The eighth article of the Confession, concerning wicked ministers of the Church and hypocrites - viz. that their wickedness does not injure the sacraments and the Word - is accepted with the Holy Roman Church, and the princes commend it, condemning on this topic the Donatists and the ancient Origenists, who maintained that it was unlawful to use the ministry of the wicked in the Church - a heresy which the Waldenses and Poor of Lyons revived. Afterwards John Wicliff in England and John Huss in Bohemia adopted this.

To Article IX

The ninth article, concerning Baptism - viz. that it is necessary to salvation, and that children ought to be baptized - is approved and accepted, and they are right in condemning the Anabaptists, a most seditious class of men that ought to be banished far from the boundaries of the Roman Empire in order that illustrious Germany may not suffer again such a destructive and sanguinary commotion as she experienced five tears ago in the slaughter of so many thousands.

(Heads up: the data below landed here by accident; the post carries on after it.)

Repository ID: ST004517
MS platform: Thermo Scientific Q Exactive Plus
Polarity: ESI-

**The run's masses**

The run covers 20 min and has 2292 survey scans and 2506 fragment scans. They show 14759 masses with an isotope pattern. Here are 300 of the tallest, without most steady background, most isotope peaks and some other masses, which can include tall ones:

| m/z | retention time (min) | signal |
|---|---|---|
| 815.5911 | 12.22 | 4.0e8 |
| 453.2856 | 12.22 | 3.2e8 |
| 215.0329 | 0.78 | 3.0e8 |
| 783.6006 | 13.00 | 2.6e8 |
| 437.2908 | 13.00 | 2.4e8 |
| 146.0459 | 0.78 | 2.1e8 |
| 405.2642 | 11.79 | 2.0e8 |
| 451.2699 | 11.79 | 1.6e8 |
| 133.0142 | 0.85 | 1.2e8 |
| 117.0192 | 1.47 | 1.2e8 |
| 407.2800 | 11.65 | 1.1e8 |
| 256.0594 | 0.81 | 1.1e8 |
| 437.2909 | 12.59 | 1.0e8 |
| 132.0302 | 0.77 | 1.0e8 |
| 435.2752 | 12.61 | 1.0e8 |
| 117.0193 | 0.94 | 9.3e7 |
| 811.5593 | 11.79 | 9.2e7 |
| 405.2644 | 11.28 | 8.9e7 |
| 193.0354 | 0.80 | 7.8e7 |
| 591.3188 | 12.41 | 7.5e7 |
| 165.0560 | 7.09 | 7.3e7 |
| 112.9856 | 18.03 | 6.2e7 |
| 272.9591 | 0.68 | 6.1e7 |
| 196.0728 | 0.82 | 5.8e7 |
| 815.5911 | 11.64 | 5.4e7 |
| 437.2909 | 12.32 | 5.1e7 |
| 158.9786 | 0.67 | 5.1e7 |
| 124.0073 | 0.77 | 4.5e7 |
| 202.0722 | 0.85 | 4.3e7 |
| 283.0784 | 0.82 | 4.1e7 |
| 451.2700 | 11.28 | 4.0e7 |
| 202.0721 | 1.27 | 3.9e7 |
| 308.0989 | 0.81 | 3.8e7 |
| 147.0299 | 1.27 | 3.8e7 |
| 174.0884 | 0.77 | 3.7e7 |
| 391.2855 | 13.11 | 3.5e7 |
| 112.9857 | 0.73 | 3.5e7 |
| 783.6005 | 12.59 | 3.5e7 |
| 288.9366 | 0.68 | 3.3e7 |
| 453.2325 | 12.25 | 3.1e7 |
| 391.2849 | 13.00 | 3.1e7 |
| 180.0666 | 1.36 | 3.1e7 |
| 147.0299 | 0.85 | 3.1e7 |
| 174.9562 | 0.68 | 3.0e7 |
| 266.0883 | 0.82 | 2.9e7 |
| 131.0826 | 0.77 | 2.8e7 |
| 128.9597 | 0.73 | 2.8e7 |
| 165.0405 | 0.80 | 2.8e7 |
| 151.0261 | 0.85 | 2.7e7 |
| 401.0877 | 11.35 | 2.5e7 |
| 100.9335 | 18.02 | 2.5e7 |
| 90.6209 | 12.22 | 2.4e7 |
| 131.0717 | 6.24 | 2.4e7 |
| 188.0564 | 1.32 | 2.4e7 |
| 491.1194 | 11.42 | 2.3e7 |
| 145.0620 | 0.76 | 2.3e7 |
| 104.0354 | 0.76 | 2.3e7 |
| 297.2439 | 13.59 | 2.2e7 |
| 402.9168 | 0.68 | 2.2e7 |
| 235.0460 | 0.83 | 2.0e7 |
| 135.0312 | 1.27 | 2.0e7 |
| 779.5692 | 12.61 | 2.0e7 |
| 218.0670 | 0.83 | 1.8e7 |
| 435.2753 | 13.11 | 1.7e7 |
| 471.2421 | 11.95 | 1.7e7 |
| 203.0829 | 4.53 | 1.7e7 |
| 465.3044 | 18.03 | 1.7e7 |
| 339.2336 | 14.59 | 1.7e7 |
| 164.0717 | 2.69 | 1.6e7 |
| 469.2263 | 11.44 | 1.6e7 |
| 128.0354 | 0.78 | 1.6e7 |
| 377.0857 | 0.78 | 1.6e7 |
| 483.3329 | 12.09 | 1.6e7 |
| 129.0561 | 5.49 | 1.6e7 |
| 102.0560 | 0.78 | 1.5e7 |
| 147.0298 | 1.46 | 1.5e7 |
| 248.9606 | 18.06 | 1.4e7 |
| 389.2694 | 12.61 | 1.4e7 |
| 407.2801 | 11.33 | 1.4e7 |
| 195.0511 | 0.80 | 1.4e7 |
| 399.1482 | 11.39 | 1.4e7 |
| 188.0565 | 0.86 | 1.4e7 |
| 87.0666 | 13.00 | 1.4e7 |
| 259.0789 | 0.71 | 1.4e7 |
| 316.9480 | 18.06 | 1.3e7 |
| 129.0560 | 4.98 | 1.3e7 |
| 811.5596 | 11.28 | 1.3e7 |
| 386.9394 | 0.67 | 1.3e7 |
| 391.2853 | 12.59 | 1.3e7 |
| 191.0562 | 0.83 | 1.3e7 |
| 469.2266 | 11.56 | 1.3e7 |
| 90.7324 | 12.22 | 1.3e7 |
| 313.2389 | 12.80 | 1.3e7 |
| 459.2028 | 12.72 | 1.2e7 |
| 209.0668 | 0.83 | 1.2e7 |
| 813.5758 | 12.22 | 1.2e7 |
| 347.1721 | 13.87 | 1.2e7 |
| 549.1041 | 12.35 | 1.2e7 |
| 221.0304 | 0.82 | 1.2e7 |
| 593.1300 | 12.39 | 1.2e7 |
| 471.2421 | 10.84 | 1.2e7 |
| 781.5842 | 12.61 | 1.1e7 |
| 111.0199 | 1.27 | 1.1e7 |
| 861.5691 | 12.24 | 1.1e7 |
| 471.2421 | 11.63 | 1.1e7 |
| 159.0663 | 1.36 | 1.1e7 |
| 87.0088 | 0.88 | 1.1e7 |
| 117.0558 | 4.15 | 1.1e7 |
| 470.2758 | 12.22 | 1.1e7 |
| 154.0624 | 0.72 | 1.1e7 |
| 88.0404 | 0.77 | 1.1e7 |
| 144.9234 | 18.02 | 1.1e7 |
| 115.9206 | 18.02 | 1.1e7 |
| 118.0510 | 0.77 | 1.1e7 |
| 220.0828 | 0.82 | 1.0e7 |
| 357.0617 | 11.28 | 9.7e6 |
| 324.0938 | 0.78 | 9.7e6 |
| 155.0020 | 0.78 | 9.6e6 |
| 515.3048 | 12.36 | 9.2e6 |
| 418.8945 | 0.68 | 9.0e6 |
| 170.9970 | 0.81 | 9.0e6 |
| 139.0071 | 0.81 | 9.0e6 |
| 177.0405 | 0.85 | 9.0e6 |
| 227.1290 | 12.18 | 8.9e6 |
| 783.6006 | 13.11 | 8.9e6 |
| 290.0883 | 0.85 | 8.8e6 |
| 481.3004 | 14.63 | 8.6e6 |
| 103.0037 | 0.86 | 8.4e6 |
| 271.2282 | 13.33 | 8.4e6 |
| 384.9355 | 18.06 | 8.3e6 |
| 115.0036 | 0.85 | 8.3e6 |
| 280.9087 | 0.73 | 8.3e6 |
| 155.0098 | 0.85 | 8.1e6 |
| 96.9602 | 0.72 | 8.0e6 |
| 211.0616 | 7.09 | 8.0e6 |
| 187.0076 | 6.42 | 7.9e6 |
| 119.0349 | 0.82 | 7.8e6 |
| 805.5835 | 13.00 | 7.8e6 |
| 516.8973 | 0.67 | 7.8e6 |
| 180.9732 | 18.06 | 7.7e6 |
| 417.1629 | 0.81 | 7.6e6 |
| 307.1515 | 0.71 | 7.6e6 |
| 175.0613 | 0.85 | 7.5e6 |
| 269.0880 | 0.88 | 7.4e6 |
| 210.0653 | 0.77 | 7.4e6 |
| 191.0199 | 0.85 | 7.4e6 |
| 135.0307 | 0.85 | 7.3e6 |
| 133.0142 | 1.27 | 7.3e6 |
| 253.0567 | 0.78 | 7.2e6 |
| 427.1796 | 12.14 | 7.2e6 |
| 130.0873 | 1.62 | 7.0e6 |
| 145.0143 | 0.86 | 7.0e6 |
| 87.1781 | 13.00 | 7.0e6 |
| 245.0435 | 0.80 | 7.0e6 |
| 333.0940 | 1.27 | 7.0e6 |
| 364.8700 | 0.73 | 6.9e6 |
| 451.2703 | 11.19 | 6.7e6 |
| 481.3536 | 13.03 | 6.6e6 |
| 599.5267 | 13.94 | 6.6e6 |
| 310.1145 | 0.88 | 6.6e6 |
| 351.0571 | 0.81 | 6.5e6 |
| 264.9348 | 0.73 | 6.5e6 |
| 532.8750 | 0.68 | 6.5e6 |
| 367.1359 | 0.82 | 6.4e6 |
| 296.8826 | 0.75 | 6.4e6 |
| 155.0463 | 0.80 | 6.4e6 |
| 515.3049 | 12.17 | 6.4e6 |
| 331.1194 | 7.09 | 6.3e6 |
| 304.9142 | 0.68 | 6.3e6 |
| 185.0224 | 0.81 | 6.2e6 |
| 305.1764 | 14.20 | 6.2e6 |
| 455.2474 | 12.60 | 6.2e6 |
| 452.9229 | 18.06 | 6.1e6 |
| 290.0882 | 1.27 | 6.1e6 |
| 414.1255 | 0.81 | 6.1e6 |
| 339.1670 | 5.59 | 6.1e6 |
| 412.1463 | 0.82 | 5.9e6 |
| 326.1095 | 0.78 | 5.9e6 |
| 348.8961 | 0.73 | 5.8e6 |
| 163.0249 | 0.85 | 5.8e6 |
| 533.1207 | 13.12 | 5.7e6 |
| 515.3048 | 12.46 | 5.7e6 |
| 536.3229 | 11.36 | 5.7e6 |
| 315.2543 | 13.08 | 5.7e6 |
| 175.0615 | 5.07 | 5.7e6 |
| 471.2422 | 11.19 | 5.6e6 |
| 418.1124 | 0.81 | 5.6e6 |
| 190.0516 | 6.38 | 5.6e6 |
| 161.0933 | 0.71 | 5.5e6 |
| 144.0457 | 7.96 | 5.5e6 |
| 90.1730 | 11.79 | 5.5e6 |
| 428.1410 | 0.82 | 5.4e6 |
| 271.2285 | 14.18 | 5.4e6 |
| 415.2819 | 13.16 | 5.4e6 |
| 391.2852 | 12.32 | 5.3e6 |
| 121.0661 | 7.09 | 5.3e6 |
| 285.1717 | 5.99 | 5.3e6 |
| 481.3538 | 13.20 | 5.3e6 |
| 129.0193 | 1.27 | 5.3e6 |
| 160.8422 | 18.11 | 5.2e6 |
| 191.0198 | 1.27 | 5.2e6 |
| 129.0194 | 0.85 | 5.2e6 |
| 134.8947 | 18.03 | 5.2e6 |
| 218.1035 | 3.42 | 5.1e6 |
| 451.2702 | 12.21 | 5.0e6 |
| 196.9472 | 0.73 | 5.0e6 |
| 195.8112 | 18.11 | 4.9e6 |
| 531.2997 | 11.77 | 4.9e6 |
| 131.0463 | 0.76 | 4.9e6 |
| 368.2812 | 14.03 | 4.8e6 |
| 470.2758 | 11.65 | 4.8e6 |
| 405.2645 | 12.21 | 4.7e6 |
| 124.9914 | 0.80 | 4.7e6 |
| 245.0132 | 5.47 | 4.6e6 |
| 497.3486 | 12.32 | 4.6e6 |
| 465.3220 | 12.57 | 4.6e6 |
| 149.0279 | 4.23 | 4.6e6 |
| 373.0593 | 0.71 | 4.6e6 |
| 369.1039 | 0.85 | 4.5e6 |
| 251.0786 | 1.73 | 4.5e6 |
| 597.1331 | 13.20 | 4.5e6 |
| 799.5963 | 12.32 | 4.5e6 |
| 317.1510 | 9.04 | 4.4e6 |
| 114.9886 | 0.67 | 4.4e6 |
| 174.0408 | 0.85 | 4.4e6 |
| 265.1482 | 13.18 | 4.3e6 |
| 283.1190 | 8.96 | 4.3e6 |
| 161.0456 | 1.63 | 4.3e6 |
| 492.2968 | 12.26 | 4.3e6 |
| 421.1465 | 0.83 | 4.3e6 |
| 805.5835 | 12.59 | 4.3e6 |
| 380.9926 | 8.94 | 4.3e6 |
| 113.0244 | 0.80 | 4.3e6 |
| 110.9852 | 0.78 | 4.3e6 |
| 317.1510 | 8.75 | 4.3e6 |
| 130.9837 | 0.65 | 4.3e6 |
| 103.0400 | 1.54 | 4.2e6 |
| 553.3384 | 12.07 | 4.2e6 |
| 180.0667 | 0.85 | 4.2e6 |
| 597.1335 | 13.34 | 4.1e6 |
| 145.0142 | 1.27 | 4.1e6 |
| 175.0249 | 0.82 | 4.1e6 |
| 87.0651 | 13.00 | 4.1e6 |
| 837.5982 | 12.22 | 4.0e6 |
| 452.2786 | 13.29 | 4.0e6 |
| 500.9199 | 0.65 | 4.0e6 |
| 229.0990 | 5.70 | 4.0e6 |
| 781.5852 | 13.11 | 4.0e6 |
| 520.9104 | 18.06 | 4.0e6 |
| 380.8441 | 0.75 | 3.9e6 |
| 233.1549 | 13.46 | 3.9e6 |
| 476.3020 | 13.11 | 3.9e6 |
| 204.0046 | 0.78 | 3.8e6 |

To Article X

The tenth article gives no offense in its words, because they confess that in the Eucharist, after the consecration lawfully made, the Body and Blood of Christ are substantially and truly present, if only they believe that the entire Christ is present under each form, so that the Blood of Christ is no less present under the form of bread by concomitance than it is under the form of the wine, and the reverse. Otherwise, in the Eucharist the Body of Christ is dead and bloodless, contrary to St. Paul, because “Christ, being raised from the dead, dieth no more,” Rom. 6:9.